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A Brief History of the US Fire Department


When was the last time you revisited your firefighter roots? Whether it was recently or not, there’s a lot to be said about America’s rich history on the subject. And considering Fire Prevention Week was just last month (how many of you visited schools?), we thought it’d be a good opportunity to take a closer look at the history of the US Fire Department.

It’s only fitting that the man who’s widely credited with discovering electricity would also be responsible for organizing one of America’s first volunteer fire departments—it is always handy to have a troop of firefighters at the ready in case one of your electrical experiments goes wrong, after all.

Image Source: firehistory.org

While there were whispers of “fire clubs” scattered throughout New England in the 1600s with governors outlawing wooden chimneys andthatched roofs and citizens on “Rattle Watch” who’d assemble bucket brigades with a shake of a wooden rattle, it was Benjamin Franklin who organized the original volunteer fire department – also known as the Union Fire Company, or as others called it, Benjamin Franklin’s Bucket Brigade – in Philadelphia back in 1736, which was established to protect the community at large. He was likely inspired by watching the fire clubs in his hometown of Boston (which were led by Thomas Atkins) fight major fires in an effort to protect their own property, but not the community’s. So good ol’ Ben wasn’t just a Founding Father, an inventor, and, oh, about a zillion other things, but also America’s ultimate fire chief.

The Union Fire Company, which was founded in an effort to look out for the community as a whole in the tragic event of a fire, was made up of more than two dozen volunteer members, each of whom was responsible for providing his own leather buckets for transporting water, as well as linen bags to carry salvaged items from burning buildings. “Bed keys” were arguably one of their most important tools—they allowed firemen to swiftly dismantle wooden bed frames, which were often the most valuable piece of furniture in the home.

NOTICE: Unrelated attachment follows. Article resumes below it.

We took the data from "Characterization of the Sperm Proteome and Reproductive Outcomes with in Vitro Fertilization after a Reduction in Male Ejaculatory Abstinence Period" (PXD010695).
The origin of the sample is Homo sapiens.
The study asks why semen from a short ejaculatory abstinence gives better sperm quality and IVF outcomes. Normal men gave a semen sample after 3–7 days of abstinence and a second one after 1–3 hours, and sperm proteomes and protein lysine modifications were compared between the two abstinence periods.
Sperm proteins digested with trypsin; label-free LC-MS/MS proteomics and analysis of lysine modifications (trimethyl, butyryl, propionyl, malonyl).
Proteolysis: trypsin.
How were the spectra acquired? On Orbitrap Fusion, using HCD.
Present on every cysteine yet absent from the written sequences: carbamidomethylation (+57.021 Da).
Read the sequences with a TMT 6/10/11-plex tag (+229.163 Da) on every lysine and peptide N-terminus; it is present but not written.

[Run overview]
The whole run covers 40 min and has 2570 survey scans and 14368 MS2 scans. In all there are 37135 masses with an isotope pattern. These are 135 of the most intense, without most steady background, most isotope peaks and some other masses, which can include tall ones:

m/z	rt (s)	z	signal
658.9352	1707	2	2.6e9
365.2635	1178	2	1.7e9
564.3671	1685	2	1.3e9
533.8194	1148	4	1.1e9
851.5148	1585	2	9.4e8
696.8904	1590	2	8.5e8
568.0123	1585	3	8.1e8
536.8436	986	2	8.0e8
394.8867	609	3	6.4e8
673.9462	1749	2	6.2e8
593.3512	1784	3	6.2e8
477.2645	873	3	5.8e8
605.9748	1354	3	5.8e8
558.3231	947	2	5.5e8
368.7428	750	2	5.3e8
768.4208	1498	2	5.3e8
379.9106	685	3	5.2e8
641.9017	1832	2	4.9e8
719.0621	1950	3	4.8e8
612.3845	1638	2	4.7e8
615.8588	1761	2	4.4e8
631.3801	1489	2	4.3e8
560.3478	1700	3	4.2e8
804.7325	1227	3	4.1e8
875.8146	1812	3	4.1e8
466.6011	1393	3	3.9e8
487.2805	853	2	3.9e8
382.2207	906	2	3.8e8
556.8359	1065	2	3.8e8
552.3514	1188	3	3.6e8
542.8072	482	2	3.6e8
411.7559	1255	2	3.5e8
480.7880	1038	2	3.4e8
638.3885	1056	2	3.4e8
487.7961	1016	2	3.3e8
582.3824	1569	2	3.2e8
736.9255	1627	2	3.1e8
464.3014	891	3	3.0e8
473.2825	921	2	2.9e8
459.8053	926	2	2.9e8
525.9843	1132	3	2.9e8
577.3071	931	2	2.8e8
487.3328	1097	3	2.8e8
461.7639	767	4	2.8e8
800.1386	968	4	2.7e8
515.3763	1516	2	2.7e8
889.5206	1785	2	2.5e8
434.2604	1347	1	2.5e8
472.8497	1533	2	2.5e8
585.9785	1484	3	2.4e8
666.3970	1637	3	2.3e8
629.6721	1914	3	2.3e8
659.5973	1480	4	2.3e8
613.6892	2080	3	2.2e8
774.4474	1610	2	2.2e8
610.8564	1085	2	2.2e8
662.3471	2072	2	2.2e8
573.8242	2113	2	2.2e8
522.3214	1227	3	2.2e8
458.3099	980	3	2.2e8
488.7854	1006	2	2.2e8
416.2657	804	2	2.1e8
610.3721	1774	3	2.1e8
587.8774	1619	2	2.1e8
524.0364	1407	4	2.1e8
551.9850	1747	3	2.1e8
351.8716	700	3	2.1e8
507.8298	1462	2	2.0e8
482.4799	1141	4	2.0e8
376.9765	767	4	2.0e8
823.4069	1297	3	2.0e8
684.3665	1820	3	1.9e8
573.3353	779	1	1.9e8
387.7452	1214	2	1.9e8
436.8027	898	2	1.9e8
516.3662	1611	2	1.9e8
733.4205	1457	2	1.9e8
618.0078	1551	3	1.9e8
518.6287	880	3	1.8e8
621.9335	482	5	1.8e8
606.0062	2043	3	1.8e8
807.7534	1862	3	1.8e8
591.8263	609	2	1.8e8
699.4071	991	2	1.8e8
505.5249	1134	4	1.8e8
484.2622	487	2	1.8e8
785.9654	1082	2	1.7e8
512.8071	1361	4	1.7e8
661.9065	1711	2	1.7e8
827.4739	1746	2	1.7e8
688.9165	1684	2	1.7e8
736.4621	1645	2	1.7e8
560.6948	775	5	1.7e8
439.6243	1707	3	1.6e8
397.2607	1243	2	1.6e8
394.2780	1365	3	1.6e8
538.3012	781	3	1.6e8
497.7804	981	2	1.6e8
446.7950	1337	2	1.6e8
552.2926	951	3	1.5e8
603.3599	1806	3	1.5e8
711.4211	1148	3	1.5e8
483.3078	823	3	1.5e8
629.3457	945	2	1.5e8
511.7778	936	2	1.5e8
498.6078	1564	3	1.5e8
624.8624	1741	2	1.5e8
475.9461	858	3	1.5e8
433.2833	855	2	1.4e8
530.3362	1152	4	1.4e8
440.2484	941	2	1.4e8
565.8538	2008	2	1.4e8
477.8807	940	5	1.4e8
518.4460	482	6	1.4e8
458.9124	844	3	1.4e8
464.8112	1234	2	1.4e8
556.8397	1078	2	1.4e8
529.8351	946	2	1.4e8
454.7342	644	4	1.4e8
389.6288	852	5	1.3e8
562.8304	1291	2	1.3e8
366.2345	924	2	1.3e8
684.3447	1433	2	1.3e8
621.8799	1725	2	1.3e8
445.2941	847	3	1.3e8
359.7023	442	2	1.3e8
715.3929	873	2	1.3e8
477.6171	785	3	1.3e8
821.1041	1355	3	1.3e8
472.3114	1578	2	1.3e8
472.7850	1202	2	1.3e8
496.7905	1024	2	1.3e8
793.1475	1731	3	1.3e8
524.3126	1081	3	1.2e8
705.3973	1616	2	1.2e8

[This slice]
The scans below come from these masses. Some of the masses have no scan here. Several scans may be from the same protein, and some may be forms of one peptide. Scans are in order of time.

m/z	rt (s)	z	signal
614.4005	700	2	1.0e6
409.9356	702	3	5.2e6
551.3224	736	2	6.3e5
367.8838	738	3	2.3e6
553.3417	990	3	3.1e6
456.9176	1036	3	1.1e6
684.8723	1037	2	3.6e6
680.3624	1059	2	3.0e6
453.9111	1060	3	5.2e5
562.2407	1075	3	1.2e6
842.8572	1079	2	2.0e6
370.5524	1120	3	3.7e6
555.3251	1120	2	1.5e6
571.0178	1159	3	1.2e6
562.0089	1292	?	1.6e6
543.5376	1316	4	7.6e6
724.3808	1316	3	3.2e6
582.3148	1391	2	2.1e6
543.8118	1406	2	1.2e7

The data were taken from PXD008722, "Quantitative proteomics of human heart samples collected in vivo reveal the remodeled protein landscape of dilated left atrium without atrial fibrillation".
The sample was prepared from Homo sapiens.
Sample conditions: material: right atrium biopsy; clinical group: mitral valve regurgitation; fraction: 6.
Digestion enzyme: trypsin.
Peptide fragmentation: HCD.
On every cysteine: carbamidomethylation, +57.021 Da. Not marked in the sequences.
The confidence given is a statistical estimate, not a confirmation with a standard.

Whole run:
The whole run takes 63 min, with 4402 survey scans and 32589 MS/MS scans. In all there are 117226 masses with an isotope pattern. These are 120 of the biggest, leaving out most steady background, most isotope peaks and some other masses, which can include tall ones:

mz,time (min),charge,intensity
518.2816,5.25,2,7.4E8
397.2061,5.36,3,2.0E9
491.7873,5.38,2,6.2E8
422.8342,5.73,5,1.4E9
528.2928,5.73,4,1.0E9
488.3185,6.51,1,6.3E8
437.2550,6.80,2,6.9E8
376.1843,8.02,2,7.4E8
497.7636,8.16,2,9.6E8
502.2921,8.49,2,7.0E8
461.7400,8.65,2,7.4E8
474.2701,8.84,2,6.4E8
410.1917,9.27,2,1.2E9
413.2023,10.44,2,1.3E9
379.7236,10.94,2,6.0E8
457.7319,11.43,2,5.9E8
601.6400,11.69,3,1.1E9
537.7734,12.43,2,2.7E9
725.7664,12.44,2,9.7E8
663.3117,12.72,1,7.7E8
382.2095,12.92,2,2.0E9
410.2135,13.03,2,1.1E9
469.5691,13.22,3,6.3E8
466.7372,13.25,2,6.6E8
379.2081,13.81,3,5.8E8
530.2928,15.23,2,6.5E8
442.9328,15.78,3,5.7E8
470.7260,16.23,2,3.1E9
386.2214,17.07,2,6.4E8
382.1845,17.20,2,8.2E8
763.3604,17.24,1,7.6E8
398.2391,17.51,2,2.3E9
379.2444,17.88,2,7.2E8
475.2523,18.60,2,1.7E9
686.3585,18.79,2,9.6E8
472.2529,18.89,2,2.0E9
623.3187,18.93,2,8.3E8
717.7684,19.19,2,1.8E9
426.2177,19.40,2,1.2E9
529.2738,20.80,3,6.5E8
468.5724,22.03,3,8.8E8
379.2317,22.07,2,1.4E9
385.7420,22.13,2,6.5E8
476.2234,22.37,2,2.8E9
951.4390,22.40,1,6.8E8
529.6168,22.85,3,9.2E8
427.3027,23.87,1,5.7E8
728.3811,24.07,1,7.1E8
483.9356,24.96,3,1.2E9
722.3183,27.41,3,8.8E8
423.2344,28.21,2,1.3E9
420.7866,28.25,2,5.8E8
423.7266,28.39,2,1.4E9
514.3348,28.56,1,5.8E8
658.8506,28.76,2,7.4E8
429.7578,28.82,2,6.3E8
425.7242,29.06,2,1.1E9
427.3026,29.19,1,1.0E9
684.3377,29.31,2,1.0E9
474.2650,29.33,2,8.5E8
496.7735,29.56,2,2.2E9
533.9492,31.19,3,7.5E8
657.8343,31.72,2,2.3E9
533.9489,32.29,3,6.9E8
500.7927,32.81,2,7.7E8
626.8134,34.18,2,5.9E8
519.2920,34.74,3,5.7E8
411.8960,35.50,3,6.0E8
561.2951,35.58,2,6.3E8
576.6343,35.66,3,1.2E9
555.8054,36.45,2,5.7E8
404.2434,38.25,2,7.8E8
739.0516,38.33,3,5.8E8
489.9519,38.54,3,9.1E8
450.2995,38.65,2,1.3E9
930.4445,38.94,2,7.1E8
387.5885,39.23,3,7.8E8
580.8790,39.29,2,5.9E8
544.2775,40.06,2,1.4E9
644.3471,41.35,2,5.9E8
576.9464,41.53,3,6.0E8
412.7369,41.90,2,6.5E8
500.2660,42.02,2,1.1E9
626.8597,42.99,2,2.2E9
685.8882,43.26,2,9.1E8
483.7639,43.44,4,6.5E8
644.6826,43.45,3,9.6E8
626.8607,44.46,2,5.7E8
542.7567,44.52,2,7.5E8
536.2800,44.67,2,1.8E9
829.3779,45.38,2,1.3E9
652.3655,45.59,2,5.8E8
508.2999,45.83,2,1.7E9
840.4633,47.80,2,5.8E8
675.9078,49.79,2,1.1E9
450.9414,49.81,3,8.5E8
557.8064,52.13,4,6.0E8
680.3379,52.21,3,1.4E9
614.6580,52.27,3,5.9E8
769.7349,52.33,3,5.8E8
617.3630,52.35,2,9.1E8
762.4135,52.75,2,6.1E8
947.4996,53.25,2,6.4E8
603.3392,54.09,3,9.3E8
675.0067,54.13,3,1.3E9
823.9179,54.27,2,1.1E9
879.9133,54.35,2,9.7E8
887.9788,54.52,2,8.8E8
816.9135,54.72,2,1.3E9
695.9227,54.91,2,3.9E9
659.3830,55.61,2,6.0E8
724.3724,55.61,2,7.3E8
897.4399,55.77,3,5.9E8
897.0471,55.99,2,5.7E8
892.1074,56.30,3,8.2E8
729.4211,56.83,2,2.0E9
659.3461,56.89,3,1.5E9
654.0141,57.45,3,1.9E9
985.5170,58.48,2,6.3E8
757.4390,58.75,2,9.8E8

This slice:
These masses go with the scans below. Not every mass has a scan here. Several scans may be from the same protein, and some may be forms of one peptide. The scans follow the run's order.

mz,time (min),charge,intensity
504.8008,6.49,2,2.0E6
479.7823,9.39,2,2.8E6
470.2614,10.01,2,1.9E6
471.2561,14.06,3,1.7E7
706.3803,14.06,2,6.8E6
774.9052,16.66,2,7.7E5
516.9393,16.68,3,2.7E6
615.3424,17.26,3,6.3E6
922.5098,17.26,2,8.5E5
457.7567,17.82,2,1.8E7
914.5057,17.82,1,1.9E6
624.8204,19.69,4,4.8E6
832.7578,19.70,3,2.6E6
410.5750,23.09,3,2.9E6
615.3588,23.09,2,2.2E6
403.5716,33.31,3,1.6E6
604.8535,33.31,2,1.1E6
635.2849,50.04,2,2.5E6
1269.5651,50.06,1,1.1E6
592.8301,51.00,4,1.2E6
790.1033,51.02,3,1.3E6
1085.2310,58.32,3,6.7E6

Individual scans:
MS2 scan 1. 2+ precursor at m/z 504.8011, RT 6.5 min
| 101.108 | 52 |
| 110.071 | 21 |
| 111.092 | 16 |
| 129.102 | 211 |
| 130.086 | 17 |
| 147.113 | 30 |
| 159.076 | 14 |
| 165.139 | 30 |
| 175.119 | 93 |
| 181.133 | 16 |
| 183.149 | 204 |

Image Source: firefighterparamedicstories.com

As the company grew, it acquired an engine affectionately named “The Shag Rag,” a fire bell that could be heard throughout Philadelphia, a fire hose, and a handful of hooks and ladders. The Union Fire company continued to grow, even sprouting up forms of fire insurance. Soon after, other volunteer fire companies began to crop up in Philadelphia and around the country, such as the Fellowship Fire Company and Heart-in-Hand, but it wasn’t until 1853 that a professional fire department even existed—the first on record to employ full-time, paid firefighters was Cincinnati, Ohio’s Cincinnati Fire Department.

Today there are quite literally hundreds of fire departments throughout the country, and the force – more than 70% of which is made up of volunteers – is comprised of responders willing to put their lives on the line for the safety and well-being of their community.

From nearly 30 guys with nothing but buckets and bags to the amazing organized responders and volunteers we have on hand today, it’s clear the fire department has come a long way (even despite the well-known adage of “100 years of tradition unimpeded by progress”), and we thank you for the amazing work you do every day.

Bumperchute exists to serve the needs of firefighters so you can be at your absolute best when on the scene of an incident—let us help make your job easier. Contact us today to see what we can accomplish together.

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